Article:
Children use imitation flexibly to acquire the instrumental skills and conventions of their social groups. This study (N=69 parent and 3- to 6-year-old child dyads) examined the impact of instrumental versus conventional language on (a) children's imitative flexibility in the context of parent-child interaction and (b) how parents scaffold children's imitation. Children in dyads presented with conventional language imitated with higher fidelity than children in dyads presented with instrumental language. Parents in dyads presented with conventional language also provided their children with more instruction to imitate and engaged in more encouragement, demonstration, and monitoring than parents in dyads presented with instrumental language...
September 24, 2016: Journal of Experimental Child Psychology
Hayley C Leonard, Elisabeth L Hill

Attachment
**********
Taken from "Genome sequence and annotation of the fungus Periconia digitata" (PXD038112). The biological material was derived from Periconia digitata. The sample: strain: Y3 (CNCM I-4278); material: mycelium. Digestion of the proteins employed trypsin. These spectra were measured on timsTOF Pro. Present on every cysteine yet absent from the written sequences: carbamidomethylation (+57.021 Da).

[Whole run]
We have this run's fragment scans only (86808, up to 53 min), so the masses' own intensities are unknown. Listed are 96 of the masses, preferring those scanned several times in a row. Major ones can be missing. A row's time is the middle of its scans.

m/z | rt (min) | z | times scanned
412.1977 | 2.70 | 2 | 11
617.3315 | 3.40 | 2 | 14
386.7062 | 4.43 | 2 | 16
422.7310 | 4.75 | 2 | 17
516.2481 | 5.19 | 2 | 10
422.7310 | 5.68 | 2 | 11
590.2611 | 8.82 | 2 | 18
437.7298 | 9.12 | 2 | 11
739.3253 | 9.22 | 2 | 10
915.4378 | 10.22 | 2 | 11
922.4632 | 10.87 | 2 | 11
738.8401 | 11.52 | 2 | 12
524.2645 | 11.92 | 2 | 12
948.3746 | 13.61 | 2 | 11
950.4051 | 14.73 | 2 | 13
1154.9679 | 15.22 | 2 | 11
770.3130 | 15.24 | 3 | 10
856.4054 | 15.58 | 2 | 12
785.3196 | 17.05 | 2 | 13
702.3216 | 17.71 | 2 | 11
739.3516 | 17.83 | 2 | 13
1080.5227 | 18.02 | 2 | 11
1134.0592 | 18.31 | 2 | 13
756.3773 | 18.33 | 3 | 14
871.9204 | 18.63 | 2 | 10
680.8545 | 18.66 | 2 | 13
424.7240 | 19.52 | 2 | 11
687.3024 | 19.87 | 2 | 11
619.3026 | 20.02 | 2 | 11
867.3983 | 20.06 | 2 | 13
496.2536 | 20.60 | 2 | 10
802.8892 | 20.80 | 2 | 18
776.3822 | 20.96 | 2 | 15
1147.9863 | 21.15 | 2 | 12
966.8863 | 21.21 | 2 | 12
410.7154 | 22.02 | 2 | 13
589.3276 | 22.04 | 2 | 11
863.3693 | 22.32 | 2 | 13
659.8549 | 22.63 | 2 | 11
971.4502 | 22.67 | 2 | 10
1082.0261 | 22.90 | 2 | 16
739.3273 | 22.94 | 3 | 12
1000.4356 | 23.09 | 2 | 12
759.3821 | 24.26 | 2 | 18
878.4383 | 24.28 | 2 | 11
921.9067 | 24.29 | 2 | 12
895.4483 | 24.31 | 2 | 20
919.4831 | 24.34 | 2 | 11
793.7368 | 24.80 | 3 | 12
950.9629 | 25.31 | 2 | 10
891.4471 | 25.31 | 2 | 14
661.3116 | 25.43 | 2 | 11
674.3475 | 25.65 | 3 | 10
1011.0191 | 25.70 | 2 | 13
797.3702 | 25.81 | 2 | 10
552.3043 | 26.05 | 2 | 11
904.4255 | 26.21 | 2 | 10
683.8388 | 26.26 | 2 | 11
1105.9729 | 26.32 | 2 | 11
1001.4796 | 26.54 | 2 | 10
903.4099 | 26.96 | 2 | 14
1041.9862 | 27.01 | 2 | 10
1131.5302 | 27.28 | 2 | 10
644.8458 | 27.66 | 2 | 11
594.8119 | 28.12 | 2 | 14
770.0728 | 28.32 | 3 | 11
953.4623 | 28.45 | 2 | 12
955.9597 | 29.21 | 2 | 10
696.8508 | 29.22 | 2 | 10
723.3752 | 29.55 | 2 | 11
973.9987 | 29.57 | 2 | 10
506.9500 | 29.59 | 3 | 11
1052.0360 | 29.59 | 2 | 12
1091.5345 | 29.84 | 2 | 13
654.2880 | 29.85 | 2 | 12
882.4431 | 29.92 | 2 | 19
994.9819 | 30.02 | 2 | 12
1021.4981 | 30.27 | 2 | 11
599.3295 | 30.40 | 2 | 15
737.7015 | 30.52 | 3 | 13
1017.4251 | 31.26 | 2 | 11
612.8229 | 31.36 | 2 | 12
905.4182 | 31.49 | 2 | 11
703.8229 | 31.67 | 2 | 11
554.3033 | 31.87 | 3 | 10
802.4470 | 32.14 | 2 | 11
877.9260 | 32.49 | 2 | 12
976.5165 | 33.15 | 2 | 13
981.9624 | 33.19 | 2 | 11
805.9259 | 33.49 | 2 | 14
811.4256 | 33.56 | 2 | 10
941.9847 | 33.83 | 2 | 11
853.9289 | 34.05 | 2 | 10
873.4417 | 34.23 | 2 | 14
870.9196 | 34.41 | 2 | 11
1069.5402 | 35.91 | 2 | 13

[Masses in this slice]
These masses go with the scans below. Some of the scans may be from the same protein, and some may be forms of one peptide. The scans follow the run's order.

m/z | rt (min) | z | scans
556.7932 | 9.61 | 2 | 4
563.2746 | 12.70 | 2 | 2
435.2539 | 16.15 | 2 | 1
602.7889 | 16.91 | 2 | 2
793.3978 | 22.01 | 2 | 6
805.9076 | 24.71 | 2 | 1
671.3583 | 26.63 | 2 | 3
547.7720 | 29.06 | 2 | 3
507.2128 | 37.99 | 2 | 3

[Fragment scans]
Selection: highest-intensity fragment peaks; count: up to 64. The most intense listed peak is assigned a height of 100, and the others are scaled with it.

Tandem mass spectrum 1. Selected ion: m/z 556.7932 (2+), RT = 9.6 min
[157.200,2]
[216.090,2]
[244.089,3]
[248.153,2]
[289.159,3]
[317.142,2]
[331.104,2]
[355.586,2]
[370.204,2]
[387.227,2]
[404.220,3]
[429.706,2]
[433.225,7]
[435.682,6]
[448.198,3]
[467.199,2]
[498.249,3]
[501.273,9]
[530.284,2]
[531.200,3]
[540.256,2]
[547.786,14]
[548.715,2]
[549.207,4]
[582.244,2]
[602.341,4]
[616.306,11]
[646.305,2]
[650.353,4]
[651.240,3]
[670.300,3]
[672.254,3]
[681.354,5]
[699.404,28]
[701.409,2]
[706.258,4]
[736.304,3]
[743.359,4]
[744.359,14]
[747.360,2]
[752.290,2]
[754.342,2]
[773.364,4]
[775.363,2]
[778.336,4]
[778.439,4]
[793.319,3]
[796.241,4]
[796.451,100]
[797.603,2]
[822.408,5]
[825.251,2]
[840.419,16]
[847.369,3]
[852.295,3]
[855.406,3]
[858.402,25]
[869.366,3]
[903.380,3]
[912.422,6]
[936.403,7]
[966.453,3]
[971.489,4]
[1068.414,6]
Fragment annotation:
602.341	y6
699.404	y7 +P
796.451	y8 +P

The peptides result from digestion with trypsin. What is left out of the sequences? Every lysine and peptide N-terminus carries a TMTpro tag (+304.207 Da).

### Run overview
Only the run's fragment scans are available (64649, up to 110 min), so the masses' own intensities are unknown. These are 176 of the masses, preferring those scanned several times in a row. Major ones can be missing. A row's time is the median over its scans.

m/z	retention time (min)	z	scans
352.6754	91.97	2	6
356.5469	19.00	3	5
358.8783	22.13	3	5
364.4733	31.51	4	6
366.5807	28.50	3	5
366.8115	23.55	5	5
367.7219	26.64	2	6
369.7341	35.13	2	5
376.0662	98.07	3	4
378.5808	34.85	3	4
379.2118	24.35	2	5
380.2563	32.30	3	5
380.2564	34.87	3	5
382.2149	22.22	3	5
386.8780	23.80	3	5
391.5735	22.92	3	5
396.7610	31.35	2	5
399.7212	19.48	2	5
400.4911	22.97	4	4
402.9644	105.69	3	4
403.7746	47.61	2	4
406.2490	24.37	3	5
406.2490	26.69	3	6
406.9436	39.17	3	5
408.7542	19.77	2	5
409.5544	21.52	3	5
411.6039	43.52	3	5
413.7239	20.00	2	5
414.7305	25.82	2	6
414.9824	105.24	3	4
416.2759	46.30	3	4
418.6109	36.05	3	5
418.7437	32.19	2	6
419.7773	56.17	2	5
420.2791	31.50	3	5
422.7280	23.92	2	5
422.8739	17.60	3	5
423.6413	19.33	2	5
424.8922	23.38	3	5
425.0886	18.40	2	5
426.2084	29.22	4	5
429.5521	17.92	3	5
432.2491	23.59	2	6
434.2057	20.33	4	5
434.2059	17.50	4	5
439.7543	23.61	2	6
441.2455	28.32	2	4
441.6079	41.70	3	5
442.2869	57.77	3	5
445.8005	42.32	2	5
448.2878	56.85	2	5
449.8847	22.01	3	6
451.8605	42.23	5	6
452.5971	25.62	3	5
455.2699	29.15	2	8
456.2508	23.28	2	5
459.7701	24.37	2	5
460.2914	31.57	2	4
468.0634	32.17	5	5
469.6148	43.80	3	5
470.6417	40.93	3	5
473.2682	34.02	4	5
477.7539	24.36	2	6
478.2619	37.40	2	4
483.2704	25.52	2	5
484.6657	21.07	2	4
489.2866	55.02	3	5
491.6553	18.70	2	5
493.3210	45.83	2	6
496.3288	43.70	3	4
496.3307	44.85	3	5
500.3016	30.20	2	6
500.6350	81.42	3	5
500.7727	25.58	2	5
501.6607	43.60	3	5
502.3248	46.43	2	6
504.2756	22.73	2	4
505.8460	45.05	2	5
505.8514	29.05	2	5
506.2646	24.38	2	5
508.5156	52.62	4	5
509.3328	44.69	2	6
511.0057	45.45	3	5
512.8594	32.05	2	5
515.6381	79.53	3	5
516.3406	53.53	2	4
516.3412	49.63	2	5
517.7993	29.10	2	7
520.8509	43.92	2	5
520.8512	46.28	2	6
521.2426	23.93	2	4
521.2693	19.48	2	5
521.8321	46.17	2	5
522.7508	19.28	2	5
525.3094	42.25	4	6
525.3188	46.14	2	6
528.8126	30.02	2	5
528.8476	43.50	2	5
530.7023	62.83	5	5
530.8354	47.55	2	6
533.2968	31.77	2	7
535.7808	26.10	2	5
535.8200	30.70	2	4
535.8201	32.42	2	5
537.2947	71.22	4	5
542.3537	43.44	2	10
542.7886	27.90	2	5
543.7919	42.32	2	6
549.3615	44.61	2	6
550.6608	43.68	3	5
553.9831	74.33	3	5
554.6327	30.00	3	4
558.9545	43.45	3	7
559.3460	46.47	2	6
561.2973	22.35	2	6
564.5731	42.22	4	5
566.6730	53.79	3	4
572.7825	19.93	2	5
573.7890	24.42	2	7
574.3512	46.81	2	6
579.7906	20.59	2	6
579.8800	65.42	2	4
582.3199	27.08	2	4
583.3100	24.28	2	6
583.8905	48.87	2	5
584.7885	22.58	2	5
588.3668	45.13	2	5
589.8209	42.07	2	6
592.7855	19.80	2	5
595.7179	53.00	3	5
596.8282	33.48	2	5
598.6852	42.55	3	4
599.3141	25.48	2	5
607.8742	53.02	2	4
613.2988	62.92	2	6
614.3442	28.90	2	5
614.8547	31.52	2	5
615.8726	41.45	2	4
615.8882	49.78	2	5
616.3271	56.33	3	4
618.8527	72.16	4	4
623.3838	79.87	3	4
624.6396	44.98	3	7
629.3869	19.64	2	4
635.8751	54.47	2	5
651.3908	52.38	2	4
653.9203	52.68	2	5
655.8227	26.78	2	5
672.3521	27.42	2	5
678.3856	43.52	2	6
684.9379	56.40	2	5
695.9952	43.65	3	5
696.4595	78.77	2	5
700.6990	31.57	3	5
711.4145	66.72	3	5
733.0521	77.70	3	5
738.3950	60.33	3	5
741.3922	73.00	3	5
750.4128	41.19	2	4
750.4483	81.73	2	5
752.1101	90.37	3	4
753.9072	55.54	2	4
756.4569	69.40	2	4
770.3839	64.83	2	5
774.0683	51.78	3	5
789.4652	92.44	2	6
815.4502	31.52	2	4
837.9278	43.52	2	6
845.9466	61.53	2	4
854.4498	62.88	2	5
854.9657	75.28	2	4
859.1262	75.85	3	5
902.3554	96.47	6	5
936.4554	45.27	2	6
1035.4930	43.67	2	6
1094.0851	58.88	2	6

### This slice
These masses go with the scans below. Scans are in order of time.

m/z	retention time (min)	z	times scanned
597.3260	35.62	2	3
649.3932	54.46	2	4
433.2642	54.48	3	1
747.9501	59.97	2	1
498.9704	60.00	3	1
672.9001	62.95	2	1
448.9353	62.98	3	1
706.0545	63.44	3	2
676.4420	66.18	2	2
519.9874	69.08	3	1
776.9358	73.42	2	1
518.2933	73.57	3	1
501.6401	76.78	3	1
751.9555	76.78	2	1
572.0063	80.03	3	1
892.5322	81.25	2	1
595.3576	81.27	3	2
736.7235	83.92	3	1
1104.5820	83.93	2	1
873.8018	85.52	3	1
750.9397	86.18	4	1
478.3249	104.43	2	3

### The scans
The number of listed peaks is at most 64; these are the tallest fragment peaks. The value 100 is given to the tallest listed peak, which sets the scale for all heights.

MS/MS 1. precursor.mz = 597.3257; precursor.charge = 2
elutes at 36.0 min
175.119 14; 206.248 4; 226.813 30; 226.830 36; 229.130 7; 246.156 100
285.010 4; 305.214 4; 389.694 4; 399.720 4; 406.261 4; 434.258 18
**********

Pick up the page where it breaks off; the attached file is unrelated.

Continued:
Previous research has suggested that infant motor skills may be affected by older siblings but has not considered whether this is due to specific characteristics of the older sibling or of the quality of the sibling relationship. The current study used a longitudinal diary method to record infant motor milestones from 23 infants with older siblings along with parent reports and standardized assessments of motor skills. Parent reports of the older siblings' motor skills and the sibling relationship were also collected until the infants were 18months old...
December 2016: Journal of Experimental Child Psychology
Stéphane Bernard, Thomas Castelain, Hugo Mercier, Laurence Kaufmann, Jean-Baptiste Van der Henst, Fabrice Clément